Died: 3 May 1708
Like many of his immediate contemporaries, not much is known about Connould’s early life. He was born during the last few years of the English Civil War, and grew up during the British Commonwealth. This was a time that was difficult for church musicians and clergy alike, and naturally not much information survives about many people in these professions. His name and arms suggest a link to the Connolly family, which might imply some connection to Ireland.
After the Restoration, we know a good deal about Connould’s life and work. He was admitted as sizar to Trinity College, Cambridge, in 1663, graduating in 1668. In 1670, he joined Norwich Cathedral Choir as a lay clerk, beginning an association with the Choir and Cathedral that lasted for several decades. Later that same year, he was ordained, and became a minor canon. In subsequent years, he would add to this role, working as gospeller, precentor and sacrist. But his role as priest was not restricted to the Cathedral alone. He worked both out in the county, including at Catton and Catfield, but also in the city itself, working at St. Peter Mancroft, and St. Simon and St. Jude, amongst others, and finally holding the post of vicar of the grand church of St. Stephen.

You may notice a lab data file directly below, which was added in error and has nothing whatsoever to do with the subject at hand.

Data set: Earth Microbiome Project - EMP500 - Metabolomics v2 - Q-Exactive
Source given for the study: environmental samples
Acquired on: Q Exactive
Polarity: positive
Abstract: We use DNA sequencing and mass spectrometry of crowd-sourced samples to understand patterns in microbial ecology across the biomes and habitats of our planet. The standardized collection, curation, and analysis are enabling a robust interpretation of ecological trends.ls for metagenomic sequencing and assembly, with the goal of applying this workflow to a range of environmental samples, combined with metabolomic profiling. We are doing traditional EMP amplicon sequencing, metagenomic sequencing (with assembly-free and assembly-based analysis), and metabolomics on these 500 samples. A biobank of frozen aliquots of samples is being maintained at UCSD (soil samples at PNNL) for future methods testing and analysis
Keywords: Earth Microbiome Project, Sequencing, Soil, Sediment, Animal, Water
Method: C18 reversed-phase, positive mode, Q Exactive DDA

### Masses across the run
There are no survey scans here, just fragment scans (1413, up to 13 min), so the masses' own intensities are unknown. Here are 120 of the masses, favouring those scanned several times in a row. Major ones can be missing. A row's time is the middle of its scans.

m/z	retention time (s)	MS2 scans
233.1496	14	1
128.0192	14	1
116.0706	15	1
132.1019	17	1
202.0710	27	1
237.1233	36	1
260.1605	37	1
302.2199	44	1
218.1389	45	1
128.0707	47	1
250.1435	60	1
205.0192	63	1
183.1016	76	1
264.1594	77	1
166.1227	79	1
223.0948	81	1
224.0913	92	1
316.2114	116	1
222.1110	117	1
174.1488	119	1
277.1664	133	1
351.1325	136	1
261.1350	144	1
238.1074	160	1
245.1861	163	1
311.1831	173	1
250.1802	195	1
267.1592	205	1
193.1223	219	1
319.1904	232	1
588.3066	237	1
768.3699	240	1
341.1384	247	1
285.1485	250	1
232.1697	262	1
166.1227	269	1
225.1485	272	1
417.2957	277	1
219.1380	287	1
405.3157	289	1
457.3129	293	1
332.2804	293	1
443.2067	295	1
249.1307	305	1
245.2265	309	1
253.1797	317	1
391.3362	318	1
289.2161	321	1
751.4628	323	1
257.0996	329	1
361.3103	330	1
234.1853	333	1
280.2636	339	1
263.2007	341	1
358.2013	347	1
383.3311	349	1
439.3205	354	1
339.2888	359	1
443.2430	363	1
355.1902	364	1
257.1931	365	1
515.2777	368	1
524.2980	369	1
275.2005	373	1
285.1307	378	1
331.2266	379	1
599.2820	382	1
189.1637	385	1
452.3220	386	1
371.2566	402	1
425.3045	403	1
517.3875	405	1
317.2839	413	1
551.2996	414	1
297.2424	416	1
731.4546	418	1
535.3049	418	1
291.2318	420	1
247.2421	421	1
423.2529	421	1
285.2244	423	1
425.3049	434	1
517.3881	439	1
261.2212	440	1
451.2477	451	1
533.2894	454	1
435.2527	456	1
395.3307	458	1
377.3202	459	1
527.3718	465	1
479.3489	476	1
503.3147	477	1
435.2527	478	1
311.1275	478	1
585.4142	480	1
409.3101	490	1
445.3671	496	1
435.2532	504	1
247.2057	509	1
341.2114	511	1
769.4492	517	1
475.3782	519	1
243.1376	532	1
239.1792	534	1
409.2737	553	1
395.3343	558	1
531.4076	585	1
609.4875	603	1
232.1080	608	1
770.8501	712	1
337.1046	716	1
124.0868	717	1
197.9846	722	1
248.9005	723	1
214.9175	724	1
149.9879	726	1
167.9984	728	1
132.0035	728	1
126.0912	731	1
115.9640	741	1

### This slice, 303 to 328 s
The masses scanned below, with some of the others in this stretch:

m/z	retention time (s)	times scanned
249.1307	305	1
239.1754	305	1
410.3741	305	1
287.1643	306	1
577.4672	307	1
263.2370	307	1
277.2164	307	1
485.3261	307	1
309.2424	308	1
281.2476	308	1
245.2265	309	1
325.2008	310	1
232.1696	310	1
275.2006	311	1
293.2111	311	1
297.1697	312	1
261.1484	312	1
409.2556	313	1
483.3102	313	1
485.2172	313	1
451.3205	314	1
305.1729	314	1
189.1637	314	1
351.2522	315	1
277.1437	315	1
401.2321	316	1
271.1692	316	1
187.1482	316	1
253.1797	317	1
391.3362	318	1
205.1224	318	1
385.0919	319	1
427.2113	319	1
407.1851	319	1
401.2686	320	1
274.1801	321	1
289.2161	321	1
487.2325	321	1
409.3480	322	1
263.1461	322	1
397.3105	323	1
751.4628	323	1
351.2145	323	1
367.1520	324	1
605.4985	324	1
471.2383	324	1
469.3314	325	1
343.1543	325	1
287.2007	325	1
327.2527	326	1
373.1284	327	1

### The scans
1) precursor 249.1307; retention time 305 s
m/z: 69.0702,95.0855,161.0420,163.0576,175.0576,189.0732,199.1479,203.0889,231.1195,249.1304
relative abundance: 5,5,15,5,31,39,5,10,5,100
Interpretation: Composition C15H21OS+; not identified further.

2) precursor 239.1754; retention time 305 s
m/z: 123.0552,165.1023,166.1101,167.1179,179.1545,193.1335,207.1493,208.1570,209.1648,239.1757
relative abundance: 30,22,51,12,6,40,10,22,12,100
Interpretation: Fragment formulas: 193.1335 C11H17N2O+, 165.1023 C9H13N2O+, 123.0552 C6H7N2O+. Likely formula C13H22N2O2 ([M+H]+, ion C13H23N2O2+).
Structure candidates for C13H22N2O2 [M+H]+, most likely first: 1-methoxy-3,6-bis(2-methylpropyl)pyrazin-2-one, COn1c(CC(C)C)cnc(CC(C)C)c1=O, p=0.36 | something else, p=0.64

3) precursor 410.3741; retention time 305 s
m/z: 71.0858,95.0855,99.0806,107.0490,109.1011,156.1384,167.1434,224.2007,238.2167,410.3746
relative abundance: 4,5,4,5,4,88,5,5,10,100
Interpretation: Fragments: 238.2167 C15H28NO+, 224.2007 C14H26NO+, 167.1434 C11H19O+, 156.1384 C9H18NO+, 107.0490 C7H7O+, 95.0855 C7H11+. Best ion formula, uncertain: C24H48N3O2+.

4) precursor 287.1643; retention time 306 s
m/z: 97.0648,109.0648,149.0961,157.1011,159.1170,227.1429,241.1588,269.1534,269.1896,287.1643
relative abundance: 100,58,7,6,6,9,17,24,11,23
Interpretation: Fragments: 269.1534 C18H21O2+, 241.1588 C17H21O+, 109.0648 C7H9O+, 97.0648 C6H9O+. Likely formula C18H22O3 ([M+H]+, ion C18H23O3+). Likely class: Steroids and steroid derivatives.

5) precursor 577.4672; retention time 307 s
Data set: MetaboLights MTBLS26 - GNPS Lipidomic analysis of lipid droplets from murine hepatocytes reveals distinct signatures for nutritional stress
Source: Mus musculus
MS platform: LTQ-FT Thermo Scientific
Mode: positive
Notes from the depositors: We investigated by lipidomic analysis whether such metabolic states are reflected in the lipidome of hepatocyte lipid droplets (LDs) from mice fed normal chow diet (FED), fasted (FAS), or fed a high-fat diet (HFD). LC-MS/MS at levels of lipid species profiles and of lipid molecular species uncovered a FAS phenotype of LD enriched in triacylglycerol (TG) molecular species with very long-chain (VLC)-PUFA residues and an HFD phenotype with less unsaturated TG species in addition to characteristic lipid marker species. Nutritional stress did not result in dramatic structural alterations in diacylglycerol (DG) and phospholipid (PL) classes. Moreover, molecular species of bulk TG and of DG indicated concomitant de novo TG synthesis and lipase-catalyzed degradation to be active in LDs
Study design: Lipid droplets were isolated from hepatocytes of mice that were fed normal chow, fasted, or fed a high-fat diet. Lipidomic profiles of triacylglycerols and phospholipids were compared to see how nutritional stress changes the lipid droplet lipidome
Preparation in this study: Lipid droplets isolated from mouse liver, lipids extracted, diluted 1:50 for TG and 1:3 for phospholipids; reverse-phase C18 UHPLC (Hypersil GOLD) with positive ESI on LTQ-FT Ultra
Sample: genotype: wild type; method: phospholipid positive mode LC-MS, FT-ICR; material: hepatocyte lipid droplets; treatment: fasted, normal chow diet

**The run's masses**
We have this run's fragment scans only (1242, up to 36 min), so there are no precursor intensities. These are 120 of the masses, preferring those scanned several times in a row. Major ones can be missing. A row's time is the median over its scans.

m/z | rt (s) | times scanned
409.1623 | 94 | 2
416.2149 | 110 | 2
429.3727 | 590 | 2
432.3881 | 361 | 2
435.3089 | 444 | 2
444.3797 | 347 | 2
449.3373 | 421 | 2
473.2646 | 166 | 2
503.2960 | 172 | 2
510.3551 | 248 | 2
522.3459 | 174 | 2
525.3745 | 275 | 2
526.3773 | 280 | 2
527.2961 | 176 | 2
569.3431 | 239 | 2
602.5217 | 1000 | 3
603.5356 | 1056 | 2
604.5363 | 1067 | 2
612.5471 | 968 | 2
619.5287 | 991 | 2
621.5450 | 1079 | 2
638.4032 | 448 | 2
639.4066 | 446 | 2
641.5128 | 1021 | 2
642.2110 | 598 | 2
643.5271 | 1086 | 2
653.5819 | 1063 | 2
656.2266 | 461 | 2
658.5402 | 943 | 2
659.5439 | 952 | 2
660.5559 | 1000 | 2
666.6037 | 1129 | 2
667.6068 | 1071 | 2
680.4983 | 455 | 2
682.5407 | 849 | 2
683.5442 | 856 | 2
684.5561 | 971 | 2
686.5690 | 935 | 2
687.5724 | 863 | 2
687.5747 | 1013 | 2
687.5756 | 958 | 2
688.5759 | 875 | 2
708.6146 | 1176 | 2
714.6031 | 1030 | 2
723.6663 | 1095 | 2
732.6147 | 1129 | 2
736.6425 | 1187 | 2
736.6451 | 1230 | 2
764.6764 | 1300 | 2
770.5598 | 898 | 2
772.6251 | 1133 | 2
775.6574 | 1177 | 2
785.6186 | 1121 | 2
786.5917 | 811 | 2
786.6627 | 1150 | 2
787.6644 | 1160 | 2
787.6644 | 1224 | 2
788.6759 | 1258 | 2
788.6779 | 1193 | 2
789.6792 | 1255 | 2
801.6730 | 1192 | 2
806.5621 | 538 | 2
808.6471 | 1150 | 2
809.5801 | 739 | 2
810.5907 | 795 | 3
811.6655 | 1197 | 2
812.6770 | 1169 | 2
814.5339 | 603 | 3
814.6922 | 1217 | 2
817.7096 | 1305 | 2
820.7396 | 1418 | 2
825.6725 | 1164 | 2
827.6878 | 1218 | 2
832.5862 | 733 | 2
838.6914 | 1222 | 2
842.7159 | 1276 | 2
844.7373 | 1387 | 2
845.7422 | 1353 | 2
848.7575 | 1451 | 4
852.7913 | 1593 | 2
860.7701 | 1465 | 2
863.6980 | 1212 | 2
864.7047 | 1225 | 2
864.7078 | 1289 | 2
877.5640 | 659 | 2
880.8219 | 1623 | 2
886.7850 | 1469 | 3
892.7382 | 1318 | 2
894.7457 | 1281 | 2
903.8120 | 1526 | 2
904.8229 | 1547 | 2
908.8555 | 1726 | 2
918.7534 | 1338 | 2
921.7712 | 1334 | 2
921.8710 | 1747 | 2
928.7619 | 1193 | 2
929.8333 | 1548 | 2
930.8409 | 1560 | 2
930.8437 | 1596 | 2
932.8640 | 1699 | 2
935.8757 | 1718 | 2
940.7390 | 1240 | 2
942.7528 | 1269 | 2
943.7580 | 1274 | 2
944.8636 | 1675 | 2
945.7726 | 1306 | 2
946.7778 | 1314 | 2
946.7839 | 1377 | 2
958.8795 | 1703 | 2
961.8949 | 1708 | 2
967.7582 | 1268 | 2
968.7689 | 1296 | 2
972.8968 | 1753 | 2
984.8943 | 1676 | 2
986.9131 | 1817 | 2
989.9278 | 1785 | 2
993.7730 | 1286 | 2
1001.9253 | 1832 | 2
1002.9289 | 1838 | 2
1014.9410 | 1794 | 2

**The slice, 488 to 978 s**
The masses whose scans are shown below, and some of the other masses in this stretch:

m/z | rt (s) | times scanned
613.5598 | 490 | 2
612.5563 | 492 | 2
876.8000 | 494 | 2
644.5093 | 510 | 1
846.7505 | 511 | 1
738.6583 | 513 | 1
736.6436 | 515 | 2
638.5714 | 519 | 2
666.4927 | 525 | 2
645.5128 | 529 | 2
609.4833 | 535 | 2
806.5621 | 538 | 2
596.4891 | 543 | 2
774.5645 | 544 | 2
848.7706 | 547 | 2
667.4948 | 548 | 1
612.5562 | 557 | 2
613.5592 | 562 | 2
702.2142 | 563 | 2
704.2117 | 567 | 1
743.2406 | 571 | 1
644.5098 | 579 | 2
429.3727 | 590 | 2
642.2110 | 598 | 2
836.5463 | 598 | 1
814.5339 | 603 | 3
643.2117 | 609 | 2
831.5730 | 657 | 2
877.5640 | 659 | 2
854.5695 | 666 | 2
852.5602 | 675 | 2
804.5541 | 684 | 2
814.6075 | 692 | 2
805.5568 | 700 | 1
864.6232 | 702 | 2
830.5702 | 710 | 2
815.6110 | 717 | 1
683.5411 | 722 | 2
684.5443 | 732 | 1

It is for his work at St. Stephen’s that Connould is best known today. In particular, he is remembered for his courageous actions on religious tolerance. In the 1680s, he protected the prominent Baptist minister Thomas Grantham against threats from within the city and county, and gave him a safe burial in St. Stephen’s itself. Such actions were unusual for the time, and are very much to Connould’s credit.
Connould’s surviving music consists of two complete services, eight verse anthems, and at least three psalm chants. His compositions survive entirely in working manuscripts heralding from Norwich Cathedral, dating from between roughly 1670 and 1690. Norwich was an exciting centre of composition during Connould’s tenure, with many local composers writing new works for the Choir and organ, both newly restored after the Interregnum. Much of this music is progressive and elaborate, significantly more so than other institutions at the time. Norwich, perhaps due to its safe location, the survival of the majority of its adult singers, and the tireless work of members of the Cathedral who kept many pre-Restoration music manuscripts safe, seems to have avoided much of the serious damage felt by other institutions during the Interregnum.
Connould was one of Norwich’s more progressive composers, as evidenced both by his harmonic writing, and by his notation. In a period when many composers were still adopting mensural practices, Connould was pushing for more modern notation styles, including use of a minim tactus, and corresponding short note values. His music is exciting and varied, demonstrating considerable technical skill. His Service in F, which includes sections in 8 parts, is worth particular note.
List of choral works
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